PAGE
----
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October 7, 2021

Appreciation for Ed Risse, human settlement guru

Ed Risse, who died in August, advocated more efficient use of land and natural resources.
In addition to two critically-acclaimed major land planning graduate-level textbooks, Ed Risse was the primary author of more than 200 studies, articles, essays, reports and handbooks and hundreds of Current Perspectives analyses and policy blogs.
By G. Robert “Bob” Lee
Warrenton

Most folks residing in Greater Warrenton/Fauquier are not aware that Ed Risse (E M Risse), one of the nation’s esteemed land planning theorists and strategists, resided in our community for more than 20 years.

Ed departed this earthly life in August at his last home in the Woodlands development, which he helped plan, in Greater Houston, Texas. Ed and his collaborator wife Linda moved to Warrenton in semi-retirement after Ed’s distinguished career as a land planner for innovative, functional, award-winning communities, including a stint as the chief planner for the Hazel/Peterson Companies. The fortunate residents of Burke Center and a number of other communities in the area that Ed referred to as the Washington-Baltimore New Urban Region are beneficiaries of his design excellence for new planned communities.

Born in California and raised in Montana, and having higher education degrees in mathematics and law, Ed began his academic and land planning careers with the Adirondack Regional Commission (now the Adirondack Park Agency). This heralded regional planning program was created in 1971 by the New York State Legislature to develop long-range public and private land use plans for the largest park in the continental United States.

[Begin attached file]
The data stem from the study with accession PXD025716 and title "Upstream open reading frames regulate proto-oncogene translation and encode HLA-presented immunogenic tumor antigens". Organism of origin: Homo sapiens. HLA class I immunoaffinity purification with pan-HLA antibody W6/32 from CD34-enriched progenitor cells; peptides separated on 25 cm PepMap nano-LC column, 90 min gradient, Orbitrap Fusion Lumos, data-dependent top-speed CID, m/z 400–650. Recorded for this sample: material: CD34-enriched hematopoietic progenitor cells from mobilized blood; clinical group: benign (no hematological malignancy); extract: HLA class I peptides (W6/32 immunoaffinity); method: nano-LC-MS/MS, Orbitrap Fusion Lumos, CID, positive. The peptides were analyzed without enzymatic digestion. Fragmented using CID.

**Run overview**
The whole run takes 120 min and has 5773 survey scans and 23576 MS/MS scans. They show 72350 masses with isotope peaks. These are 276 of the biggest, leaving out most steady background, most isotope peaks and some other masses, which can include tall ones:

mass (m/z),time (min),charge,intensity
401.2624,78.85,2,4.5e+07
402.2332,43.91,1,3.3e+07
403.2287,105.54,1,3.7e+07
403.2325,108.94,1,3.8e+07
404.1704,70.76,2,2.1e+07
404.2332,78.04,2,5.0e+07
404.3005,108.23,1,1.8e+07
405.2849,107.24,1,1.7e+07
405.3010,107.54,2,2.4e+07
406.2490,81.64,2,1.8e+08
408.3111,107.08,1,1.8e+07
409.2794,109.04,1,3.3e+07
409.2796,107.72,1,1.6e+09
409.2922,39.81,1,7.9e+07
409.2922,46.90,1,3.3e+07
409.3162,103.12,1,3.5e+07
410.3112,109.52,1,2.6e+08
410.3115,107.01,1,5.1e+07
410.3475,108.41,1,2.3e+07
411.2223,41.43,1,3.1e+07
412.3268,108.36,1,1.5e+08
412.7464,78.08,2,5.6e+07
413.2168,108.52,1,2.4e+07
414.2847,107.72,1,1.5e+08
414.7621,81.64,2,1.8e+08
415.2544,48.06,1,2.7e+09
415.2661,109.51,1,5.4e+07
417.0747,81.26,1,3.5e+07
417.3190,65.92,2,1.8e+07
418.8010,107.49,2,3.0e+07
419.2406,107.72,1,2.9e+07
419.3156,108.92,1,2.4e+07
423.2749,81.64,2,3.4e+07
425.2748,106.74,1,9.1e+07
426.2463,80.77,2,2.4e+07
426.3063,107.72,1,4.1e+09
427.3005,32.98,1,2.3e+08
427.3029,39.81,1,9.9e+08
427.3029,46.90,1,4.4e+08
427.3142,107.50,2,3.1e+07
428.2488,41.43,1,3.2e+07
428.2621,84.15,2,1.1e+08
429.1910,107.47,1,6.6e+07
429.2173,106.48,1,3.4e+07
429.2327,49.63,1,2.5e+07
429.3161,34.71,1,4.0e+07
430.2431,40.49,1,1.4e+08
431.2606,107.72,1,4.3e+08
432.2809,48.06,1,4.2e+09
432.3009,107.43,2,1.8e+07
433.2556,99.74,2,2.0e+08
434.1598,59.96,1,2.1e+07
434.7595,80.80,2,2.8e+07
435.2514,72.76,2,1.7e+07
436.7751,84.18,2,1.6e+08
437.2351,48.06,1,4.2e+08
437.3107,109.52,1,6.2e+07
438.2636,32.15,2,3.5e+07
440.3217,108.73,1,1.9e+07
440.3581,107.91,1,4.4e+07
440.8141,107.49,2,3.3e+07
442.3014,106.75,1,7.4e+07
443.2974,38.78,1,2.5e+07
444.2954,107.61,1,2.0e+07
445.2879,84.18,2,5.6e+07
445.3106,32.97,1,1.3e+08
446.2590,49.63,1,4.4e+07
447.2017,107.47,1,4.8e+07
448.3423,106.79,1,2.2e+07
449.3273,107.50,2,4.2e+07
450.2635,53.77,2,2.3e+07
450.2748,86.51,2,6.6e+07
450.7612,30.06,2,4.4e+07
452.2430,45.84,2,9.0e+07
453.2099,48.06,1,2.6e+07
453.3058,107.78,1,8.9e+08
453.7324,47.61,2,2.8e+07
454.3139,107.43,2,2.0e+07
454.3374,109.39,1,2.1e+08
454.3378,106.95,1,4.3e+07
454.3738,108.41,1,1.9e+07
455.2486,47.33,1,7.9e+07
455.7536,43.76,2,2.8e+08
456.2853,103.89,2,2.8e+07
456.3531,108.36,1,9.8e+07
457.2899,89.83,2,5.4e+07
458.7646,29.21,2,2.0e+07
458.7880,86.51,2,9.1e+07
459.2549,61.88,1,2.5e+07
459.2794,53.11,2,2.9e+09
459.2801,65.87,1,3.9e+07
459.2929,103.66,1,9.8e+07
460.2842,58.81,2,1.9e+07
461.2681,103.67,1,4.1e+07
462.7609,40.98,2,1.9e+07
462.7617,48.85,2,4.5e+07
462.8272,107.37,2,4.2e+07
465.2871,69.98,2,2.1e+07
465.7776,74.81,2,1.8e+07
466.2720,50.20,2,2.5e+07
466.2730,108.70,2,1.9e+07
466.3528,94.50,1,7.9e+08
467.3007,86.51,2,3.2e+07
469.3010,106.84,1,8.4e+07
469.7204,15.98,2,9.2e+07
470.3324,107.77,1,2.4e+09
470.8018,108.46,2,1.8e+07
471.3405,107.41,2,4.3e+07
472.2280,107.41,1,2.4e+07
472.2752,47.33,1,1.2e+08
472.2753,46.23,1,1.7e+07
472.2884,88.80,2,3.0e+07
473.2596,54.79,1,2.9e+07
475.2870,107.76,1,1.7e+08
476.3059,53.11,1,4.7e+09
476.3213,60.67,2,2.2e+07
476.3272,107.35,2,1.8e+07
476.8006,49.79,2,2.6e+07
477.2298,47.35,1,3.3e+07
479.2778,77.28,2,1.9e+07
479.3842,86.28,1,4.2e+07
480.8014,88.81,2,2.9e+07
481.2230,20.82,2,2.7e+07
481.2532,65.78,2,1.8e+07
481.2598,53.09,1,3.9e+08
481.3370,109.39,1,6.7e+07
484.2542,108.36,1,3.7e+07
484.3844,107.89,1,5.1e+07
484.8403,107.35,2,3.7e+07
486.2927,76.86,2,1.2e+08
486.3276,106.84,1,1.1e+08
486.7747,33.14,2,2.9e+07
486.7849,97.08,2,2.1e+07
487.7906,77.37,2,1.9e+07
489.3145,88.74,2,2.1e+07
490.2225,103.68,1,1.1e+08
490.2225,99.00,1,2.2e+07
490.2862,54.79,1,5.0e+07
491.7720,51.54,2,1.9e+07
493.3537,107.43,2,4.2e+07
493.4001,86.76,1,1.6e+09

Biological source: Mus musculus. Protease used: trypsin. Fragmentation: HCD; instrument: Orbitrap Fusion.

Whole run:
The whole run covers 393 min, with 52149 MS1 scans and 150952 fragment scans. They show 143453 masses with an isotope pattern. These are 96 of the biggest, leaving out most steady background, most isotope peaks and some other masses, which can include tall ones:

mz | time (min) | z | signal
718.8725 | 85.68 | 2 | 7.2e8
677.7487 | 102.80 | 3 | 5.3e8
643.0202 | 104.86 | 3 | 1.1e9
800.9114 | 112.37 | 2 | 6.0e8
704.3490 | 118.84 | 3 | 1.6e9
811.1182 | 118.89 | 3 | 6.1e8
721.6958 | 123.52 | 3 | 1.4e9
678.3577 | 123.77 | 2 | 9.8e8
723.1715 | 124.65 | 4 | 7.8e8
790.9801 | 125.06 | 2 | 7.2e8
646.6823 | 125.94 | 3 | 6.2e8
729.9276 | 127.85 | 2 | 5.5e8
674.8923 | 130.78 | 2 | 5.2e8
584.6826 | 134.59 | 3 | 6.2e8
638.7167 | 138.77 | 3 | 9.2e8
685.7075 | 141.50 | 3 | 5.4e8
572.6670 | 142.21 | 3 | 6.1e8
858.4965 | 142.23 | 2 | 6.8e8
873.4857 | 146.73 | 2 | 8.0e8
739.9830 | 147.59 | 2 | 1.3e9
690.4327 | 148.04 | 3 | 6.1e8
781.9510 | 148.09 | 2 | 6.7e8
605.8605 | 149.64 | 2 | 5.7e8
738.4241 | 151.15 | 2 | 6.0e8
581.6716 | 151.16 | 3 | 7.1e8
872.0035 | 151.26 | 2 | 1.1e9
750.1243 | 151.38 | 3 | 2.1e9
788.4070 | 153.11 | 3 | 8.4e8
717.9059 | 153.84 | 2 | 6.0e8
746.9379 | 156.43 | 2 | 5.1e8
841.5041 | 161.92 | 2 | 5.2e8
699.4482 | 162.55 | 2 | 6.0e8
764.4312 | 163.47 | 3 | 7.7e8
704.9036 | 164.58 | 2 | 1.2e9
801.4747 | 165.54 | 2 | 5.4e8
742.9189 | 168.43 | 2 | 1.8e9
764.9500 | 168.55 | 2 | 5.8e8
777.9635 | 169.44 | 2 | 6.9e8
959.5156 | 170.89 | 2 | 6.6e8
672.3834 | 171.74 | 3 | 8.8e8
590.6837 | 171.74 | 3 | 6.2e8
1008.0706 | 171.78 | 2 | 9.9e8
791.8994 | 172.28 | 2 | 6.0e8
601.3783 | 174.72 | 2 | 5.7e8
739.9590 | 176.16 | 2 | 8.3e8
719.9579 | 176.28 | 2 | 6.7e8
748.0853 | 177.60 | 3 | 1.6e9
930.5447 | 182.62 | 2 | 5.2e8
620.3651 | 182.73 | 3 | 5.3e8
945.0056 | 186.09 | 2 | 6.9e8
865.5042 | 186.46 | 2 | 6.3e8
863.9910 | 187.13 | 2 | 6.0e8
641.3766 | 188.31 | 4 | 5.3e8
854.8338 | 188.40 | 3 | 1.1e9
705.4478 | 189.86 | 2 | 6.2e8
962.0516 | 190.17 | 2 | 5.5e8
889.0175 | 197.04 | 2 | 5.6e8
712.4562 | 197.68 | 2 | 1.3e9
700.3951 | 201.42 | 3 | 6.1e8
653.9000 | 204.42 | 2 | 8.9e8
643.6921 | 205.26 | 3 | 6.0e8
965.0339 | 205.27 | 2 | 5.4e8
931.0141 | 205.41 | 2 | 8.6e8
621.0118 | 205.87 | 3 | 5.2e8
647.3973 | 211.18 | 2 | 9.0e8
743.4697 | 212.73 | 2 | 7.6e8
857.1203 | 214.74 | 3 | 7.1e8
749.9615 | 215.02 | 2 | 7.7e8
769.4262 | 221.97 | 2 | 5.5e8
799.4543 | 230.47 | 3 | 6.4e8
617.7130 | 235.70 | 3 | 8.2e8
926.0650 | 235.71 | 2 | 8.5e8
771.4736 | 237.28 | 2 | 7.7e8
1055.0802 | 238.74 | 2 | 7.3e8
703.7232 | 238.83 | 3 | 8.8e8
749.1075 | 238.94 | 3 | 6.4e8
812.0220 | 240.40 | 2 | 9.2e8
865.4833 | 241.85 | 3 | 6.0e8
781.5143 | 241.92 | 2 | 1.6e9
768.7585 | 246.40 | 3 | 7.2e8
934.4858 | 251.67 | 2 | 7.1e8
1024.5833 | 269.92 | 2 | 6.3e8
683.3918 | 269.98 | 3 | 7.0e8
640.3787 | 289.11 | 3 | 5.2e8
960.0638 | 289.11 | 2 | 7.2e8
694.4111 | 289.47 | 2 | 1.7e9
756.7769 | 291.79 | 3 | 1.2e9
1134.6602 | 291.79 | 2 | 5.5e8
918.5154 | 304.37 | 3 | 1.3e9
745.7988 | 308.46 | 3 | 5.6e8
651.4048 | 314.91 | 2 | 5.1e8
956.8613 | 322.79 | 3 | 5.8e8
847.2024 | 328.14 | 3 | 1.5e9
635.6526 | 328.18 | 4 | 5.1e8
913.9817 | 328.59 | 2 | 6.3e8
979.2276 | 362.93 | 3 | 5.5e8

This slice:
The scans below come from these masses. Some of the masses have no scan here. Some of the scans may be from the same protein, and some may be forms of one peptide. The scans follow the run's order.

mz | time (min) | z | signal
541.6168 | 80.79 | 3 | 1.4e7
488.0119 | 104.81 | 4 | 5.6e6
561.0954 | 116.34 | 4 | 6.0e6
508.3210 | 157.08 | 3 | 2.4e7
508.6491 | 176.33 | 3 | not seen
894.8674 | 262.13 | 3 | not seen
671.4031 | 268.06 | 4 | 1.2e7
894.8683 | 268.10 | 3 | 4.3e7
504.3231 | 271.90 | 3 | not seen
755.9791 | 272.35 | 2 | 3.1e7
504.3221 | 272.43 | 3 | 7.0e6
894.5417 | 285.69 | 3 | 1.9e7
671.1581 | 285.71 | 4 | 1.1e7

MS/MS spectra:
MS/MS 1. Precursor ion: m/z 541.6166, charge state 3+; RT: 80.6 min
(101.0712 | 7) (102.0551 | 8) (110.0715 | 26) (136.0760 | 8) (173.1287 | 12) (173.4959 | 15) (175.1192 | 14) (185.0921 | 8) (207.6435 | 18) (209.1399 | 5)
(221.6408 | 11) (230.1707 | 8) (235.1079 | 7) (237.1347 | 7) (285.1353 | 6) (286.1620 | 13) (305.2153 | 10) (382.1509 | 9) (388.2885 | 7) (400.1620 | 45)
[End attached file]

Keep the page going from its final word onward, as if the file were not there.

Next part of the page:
Over later years, through professional land planning and consulting, continuing human settlement pattern research and education, graduate-level teaching appointments and never-ending astute observation, Ed Risse developed his theoretical foundation for a conceptual framework for rational, functional, efficient and sustainable human settlement patterns, integrating jobs/housing/services/recreation/and amenities.

He published several substantial analytical and practical land planning books, including The Shape of the Future — the Critical, Overarching Impact of Human Settlement Pattern on Citizens’ Economic, Social and Environmental Well-being, …in the 21st Century New Urban Regions.

In addition to two critically-acclaimed major land planning graduate-level textbooks, Ed Risse was the primary author of more than 200 studies, articles, essays, reports and handbooks and hundreds of “Current Perspectives” analyses and policy blogs.

After moving to his last residence in Texas, Ed continued to witness first-hand the consequences of irrational, inefficient and ultimately unsustainable human settlement patterns and the mounting devastation from our reliance on fossil fuels and the resultant exacerbated climate disasters.

Ed’s last sagacious works related to the loss of our shared finite natural resources as adverse consequential outcomes of national policies that do not rationally and appropriately allocate the true costs of human settlement locational decisions. As we reap the climate outcomes of government subsidies for dysfunctional human settlement patterns, we would be well advised to heed the good counsel of the perspicacious scholar who resided in our community.

As our dear departed friend Ed Risse exhorted, we need a better shape for our future.

The writer represents Marshall District on the Fauquier County Planning Commission. He served 15 years as Fauquier’s county administrator after holding the same position in Clarke County. He also worked as executive director of the Virginia Outdoors Foundation.


> Bacon’s Rebellion: RIP, Ed Risse

> Mr. Risse’s archived columns for Bacon’s Rebellion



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